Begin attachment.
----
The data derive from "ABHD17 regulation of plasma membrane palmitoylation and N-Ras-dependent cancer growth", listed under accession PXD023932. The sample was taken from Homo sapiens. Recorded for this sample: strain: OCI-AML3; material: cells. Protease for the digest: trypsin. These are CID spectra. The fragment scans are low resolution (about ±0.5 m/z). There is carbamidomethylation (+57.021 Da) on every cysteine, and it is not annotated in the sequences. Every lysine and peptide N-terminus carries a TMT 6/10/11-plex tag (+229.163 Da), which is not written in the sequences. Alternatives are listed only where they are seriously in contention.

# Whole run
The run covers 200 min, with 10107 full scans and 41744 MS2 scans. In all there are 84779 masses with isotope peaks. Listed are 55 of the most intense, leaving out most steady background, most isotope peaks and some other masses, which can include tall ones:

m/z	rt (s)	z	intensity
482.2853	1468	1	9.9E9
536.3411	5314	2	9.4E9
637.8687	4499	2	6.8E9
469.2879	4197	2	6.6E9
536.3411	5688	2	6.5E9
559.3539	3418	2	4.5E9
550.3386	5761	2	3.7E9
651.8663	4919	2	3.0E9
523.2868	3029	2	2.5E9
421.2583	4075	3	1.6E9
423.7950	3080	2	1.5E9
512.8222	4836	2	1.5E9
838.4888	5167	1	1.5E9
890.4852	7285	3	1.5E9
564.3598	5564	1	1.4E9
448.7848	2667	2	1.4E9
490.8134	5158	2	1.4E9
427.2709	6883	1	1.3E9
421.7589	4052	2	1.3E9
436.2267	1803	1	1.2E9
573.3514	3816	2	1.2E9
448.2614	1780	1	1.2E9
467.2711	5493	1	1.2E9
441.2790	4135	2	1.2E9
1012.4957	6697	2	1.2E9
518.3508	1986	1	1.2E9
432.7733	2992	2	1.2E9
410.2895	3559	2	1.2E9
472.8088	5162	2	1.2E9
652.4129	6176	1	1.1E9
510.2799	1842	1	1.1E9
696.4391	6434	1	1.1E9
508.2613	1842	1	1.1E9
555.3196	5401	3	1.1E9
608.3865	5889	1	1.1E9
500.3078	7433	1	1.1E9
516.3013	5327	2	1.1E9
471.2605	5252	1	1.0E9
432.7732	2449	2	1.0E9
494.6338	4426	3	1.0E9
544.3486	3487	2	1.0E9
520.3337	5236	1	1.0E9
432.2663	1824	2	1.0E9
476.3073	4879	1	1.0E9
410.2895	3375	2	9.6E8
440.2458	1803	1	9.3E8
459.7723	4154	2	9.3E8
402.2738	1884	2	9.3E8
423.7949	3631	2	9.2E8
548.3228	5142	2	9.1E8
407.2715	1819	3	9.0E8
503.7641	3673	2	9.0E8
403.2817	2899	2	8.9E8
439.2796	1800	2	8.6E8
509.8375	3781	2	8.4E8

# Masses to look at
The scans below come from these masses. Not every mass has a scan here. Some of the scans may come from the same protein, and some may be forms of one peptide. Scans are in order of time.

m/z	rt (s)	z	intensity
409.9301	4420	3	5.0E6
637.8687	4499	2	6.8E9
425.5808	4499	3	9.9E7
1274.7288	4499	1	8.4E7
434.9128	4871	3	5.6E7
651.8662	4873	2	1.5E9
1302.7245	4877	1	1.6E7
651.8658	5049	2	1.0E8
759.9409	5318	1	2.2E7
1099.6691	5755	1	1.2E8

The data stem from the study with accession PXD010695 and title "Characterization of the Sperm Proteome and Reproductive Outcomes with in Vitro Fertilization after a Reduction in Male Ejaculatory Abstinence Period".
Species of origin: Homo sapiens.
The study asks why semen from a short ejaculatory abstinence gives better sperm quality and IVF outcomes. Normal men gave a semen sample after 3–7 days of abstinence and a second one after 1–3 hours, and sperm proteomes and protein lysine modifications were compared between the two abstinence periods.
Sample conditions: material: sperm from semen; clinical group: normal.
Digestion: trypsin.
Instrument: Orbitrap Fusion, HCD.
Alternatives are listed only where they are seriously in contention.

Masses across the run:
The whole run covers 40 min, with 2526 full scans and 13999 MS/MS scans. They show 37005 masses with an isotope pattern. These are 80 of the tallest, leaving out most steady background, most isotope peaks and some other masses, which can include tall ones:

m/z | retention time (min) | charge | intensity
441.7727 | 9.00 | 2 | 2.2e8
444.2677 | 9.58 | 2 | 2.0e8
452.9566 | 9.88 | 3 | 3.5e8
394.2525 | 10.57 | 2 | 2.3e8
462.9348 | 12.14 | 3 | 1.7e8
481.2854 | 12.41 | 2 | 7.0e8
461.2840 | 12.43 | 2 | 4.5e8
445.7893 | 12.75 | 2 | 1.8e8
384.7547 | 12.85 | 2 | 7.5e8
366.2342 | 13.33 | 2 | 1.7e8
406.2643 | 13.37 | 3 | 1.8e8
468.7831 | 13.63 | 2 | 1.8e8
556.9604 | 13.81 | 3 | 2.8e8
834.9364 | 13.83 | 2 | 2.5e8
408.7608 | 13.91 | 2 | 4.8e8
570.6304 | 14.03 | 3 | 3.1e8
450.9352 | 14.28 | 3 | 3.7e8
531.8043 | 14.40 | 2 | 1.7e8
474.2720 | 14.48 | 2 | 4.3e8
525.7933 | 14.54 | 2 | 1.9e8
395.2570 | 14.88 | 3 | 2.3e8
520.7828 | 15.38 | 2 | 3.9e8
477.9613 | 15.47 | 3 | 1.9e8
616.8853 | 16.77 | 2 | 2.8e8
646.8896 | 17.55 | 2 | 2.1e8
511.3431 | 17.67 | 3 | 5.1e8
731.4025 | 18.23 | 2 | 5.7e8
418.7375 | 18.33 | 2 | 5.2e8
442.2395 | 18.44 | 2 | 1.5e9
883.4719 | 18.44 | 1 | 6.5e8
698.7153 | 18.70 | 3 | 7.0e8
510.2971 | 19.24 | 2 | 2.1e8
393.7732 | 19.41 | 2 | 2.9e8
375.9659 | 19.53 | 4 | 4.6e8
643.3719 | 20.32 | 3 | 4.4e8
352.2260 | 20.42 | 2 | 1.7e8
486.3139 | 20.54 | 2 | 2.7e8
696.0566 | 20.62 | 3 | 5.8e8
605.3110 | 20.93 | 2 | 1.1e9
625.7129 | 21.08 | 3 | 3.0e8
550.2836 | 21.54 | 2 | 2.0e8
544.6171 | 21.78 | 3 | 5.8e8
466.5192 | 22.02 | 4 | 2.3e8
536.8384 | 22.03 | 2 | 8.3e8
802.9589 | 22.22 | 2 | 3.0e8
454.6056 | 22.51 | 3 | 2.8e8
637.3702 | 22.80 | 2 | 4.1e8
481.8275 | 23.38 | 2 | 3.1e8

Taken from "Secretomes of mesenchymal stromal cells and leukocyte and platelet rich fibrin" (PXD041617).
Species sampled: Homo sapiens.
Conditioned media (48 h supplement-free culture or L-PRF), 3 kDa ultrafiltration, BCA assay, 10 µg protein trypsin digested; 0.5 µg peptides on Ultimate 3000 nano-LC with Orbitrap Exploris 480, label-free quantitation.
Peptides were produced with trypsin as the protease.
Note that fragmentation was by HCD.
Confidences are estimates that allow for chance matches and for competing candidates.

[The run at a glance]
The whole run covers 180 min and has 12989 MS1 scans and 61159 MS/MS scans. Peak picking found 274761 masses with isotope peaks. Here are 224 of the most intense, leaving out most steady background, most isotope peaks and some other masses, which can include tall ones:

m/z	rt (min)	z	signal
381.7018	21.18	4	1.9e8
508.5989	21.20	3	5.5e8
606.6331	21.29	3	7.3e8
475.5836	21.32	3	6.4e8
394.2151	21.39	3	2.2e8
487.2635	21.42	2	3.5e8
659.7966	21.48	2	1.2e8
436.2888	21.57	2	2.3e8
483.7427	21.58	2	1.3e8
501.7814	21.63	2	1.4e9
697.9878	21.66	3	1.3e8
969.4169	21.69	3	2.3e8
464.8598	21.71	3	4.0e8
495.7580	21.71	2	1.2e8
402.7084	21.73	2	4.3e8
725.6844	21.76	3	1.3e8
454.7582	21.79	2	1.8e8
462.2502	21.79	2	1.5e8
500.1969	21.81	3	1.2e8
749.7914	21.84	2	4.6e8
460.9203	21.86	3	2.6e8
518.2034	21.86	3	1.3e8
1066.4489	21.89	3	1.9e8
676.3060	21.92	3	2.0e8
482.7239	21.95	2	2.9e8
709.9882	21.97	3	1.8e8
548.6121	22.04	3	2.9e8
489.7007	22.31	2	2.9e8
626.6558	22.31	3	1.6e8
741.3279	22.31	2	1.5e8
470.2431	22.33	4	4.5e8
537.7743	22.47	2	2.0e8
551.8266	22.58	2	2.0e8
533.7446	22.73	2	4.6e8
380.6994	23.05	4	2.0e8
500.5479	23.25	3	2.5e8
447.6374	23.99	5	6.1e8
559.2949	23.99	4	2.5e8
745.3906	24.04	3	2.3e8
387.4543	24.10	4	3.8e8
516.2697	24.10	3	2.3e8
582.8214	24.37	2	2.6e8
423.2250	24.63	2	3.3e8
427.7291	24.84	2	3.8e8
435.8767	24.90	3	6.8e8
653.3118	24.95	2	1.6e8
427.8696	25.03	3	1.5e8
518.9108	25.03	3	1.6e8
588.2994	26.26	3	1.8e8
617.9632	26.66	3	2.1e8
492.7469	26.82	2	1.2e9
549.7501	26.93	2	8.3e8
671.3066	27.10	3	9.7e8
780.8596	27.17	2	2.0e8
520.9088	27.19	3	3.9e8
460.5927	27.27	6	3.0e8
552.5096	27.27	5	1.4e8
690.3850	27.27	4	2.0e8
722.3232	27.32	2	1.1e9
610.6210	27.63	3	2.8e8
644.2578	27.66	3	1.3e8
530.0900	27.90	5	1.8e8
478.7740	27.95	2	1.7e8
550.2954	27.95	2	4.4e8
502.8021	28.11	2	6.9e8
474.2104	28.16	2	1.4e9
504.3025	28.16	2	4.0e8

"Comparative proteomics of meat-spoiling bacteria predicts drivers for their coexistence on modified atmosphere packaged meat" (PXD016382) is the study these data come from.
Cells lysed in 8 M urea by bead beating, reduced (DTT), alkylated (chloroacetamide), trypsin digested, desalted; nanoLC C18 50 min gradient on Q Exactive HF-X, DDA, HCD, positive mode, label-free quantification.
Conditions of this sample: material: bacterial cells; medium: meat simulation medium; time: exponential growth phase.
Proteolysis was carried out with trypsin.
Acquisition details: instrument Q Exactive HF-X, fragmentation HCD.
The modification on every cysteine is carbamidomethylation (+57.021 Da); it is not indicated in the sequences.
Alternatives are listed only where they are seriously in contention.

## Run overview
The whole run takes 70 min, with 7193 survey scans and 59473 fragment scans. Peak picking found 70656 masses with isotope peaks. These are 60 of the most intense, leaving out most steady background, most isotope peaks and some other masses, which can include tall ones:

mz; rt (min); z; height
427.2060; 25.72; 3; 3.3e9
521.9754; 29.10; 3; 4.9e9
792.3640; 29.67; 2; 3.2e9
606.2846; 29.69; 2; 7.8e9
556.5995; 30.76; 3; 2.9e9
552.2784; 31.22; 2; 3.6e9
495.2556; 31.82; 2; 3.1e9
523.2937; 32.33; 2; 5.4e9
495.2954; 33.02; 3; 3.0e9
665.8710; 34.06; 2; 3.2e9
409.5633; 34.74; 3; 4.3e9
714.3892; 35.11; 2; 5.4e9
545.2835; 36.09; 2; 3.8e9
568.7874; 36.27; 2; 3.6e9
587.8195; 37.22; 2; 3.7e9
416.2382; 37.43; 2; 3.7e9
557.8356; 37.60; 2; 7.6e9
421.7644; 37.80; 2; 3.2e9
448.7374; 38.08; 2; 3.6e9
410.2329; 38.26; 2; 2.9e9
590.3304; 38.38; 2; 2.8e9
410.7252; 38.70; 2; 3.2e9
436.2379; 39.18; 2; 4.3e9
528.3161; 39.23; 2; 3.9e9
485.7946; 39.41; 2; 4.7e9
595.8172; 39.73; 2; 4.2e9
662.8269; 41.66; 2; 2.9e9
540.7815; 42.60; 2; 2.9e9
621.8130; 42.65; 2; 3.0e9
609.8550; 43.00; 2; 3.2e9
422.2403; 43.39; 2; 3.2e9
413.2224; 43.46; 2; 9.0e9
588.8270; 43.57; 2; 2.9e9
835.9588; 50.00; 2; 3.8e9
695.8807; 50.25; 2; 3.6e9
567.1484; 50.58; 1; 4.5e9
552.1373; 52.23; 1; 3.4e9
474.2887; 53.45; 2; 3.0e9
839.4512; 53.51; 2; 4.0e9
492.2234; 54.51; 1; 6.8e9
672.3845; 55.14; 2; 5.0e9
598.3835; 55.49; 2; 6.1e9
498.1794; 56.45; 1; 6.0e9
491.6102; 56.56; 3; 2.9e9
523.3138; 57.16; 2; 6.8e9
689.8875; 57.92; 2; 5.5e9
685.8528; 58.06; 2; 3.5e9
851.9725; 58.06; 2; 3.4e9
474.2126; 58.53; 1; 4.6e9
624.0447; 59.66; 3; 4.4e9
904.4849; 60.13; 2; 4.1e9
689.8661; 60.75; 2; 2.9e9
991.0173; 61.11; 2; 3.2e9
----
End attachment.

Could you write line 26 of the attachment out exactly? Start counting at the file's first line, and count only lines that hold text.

448.2614	1780	1	1.2E9